yubari

  • Entrance into Japan was prospectively cleared for some Chinese trainees, and a melon famer happily awaits their arrival, "The situation should be a lot better than last year."

    Following the easing of COVID-19 border control measures, 12 Chinese trainees for Yubari melon growing are expected to enter Japan in April. Their presence is expected to contribute to stabilizing ...

  • This winter, Hokkaido has been hit by record-breaking snowfalls. Transportation was paralyzed and large piles of snow lined the main roads and residential streets, heavily impacting the lives of the residents. In an attempt to solve this situation, ‘smart snow removal’ that utilizes information and communication technology (ICT) such as artificial intelligence (AI) and high-performance sensors, is attracting attention.

  • From January 28 to 30, Lake Shuparo in Yubari will feature an "ice carousel" ride made from cutting a circle shape in the frozen lake surface and spinning it. This fun idea originated in Northern Europe. At night, bon fires will blaze, creating a magical atmosphere. A person involved with the event expressed hope that, "this will grow to be a new winter Yubari event tradition."

  • All-you-can-eat Yubari melon is being offered at two locations in the city of Yubari, and garnering high praise. Melon Terrace mainly serves individual customers, and has received 1,500 customers in the two weeks since the start of their all-you-can-eat service on June 25. At this pace, they stand to surpass the 2,000 customers from last year, in which they were only open for one month.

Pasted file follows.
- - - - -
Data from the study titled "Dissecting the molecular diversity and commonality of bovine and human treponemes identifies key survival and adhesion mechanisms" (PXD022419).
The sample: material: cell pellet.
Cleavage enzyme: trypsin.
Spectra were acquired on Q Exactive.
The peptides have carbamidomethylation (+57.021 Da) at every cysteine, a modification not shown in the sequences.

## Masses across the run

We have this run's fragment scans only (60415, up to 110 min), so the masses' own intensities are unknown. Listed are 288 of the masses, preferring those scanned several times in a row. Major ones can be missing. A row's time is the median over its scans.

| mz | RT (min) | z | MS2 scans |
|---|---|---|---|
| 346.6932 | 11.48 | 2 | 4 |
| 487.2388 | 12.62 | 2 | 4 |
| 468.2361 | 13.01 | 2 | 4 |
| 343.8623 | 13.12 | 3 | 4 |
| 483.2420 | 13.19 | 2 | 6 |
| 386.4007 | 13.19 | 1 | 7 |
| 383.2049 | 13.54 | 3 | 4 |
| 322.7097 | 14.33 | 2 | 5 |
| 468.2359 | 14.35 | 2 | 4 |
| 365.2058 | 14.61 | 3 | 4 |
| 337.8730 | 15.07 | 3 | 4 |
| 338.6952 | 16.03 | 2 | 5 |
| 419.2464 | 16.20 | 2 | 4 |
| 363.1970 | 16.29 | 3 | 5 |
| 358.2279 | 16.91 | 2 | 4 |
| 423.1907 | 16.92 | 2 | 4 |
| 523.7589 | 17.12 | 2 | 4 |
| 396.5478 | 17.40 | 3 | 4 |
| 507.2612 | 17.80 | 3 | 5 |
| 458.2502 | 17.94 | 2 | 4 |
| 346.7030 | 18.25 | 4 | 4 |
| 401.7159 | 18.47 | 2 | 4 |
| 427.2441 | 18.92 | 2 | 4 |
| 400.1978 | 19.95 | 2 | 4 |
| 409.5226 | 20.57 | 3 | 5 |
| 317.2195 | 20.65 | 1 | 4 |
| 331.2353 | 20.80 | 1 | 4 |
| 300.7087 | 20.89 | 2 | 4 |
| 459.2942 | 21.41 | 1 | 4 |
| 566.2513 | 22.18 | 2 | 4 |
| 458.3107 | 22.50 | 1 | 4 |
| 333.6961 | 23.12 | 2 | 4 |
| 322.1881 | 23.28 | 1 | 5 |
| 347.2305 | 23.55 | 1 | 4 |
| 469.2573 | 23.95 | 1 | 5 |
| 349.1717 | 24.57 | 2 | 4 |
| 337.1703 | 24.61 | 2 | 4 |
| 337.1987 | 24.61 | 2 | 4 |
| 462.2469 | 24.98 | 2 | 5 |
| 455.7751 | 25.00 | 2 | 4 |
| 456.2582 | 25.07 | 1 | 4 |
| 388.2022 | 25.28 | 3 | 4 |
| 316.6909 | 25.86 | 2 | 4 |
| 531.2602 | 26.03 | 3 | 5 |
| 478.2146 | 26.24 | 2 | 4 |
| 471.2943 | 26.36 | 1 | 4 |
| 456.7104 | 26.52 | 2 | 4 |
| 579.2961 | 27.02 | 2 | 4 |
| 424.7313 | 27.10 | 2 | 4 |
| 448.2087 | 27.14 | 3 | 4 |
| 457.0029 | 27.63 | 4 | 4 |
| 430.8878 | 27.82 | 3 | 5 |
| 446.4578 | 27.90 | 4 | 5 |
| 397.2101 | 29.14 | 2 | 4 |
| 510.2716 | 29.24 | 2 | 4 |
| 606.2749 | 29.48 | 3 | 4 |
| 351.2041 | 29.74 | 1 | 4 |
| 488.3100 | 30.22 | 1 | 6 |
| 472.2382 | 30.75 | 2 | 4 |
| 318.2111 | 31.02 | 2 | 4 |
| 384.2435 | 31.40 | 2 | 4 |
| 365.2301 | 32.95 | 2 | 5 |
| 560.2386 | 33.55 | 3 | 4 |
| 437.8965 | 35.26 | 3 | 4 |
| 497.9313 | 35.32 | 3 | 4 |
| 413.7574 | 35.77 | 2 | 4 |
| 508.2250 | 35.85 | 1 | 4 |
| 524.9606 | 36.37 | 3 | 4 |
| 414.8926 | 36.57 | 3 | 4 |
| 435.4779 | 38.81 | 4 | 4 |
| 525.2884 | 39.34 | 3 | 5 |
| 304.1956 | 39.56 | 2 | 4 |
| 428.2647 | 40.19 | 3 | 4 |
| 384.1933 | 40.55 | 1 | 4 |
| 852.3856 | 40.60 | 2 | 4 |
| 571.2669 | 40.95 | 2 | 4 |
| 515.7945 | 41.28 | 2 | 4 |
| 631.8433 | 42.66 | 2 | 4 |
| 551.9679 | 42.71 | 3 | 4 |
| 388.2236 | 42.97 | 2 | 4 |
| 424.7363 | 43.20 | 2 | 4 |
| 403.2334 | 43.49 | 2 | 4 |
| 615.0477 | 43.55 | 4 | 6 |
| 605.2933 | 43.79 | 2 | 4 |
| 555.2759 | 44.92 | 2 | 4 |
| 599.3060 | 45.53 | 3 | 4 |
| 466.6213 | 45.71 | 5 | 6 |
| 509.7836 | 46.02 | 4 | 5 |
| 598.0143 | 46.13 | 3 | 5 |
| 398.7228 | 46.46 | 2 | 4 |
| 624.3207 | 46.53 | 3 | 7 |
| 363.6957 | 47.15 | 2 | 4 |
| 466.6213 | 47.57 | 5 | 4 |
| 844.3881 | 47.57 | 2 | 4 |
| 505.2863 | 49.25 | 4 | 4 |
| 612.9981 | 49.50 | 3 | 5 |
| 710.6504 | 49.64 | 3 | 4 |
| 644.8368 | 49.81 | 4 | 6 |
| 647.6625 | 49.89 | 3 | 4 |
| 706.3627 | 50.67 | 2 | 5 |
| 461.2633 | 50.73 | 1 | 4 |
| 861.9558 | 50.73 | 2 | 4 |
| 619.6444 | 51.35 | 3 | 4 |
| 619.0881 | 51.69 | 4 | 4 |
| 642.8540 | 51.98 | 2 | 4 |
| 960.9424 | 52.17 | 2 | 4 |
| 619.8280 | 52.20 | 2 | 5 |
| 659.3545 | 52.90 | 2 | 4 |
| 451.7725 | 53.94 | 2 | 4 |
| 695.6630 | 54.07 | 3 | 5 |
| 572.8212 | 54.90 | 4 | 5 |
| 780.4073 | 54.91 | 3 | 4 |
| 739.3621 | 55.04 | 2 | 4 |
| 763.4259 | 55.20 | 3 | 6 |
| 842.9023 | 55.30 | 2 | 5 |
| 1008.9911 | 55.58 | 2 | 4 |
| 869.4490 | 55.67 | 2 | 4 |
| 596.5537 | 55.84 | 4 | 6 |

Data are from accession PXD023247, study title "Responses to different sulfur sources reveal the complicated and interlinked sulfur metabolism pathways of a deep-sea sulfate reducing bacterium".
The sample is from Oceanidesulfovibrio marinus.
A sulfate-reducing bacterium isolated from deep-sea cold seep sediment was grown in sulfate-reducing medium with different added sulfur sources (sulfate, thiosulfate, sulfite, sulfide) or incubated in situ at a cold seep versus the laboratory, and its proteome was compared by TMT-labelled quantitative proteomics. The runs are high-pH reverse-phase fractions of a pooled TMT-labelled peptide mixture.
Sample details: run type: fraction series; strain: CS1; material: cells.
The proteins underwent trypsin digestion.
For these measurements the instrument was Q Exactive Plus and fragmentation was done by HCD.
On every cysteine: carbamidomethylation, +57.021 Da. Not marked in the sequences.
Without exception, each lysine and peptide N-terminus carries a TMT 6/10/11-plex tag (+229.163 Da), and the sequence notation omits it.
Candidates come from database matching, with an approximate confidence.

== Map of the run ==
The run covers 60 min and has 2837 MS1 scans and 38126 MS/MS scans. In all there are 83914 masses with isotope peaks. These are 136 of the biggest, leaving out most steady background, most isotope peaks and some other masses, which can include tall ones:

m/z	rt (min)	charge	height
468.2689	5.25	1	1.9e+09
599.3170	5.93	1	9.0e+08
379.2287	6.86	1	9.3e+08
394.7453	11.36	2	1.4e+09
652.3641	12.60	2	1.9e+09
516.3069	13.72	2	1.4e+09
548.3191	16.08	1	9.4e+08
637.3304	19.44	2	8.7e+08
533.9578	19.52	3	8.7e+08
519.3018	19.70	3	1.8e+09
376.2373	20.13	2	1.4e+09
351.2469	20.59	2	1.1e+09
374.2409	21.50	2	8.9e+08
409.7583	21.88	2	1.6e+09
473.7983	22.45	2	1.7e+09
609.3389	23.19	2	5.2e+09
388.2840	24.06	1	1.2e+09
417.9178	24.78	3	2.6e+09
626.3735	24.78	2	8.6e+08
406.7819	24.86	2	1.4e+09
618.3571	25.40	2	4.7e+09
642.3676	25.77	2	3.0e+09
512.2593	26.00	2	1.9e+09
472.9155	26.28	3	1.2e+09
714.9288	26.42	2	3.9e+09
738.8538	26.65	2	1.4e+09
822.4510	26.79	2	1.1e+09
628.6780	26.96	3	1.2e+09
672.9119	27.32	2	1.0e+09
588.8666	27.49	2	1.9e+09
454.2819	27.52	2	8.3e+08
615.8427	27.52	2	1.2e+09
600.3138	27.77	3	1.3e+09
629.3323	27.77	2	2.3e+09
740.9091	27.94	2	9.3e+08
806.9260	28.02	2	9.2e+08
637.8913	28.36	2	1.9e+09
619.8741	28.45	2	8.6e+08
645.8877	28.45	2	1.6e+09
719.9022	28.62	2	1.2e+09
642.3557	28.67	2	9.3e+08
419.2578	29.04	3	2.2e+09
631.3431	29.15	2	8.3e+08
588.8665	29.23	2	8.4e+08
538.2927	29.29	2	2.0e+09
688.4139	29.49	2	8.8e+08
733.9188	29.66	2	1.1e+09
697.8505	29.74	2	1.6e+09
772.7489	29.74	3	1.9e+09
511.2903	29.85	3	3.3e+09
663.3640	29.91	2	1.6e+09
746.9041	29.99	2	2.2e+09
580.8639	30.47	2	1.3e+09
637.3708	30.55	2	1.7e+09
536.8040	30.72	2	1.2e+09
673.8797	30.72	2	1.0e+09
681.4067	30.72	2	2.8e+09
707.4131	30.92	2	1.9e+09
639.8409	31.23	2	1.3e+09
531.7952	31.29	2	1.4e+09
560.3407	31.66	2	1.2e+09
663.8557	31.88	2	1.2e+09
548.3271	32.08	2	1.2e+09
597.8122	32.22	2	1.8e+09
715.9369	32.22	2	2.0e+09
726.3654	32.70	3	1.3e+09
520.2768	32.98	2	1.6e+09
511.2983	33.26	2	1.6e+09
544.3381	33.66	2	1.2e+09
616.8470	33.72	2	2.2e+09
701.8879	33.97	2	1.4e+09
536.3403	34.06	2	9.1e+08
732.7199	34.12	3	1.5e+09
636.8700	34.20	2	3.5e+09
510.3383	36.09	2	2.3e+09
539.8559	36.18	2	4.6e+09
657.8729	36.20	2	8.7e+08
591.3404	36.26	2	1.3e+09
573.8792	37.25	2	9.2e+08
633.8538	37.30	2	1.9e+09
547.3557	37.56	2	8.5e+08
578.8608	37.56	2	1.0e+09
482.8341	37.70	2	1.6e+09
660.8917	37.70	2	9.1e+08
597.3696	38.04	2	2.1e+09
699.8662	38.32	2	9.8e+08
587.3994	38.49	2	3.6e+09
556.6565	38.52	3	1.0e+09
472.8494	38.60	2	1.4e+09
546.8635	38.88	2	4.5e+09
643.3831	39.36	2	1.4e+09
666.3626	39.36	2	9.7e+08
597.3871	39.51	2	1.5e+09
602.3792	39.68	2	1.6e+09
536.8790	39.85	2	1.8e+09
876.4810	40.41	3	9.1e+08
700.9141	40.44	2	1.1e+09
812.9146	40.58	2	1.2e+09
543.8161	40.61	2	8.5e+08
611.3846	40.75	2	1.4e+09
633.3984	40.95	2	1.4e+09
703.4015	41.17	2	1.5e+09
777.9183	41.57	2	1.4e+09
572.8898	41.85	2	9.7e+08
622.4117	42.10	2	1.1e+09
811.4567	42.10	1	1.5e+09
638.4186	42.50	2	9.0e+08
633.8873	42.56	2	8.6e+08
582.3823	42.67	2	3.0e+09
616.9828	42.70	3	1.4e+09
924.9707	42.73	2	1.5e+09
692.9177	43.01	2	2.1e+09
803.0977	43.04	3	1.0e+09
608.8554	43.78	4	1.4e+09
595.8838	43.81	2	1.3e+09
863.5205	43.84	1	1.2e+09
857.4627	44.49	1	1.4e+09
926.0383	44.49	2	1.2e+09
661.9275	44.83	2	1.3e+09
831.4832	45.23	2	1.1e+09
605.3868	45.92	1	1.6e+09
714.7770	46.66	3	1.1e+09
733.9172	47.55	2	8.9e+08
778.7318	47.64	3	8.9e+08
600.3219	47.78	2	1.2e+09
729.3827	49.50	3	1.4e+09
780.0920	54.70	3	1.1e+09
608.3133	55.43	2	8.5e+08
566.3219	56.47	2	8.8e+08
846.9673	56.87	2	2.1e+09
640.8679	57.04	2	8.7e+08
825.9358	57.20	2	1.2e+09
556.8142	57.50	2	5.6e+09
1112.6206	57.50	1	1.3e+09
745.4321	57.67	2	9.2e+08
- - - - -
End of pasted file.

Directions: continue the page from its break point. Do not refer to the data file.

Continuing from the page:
• A pair of premium melons in Japan's northern main island of Hokkaido fetched a price of 2.7 million yen ($24,800) in this year's first auction on Monday, about 23 times higher than the winning bid of last year.

  • On September 6, Yubari City's Kashima area hosted its first walking event. That area is now underneath water in a dam lake at Yubari Shuparo Dam. When the lake waterline drops during the dry summer season, the sunken area emerges from the lake bottom. The walking event took advantage of this, attracting about 1,600 visitors from Yubari City and out-of-town to get a close-up look at ruins such as a bridge at the Former Mitsubishi Oyubari Railway.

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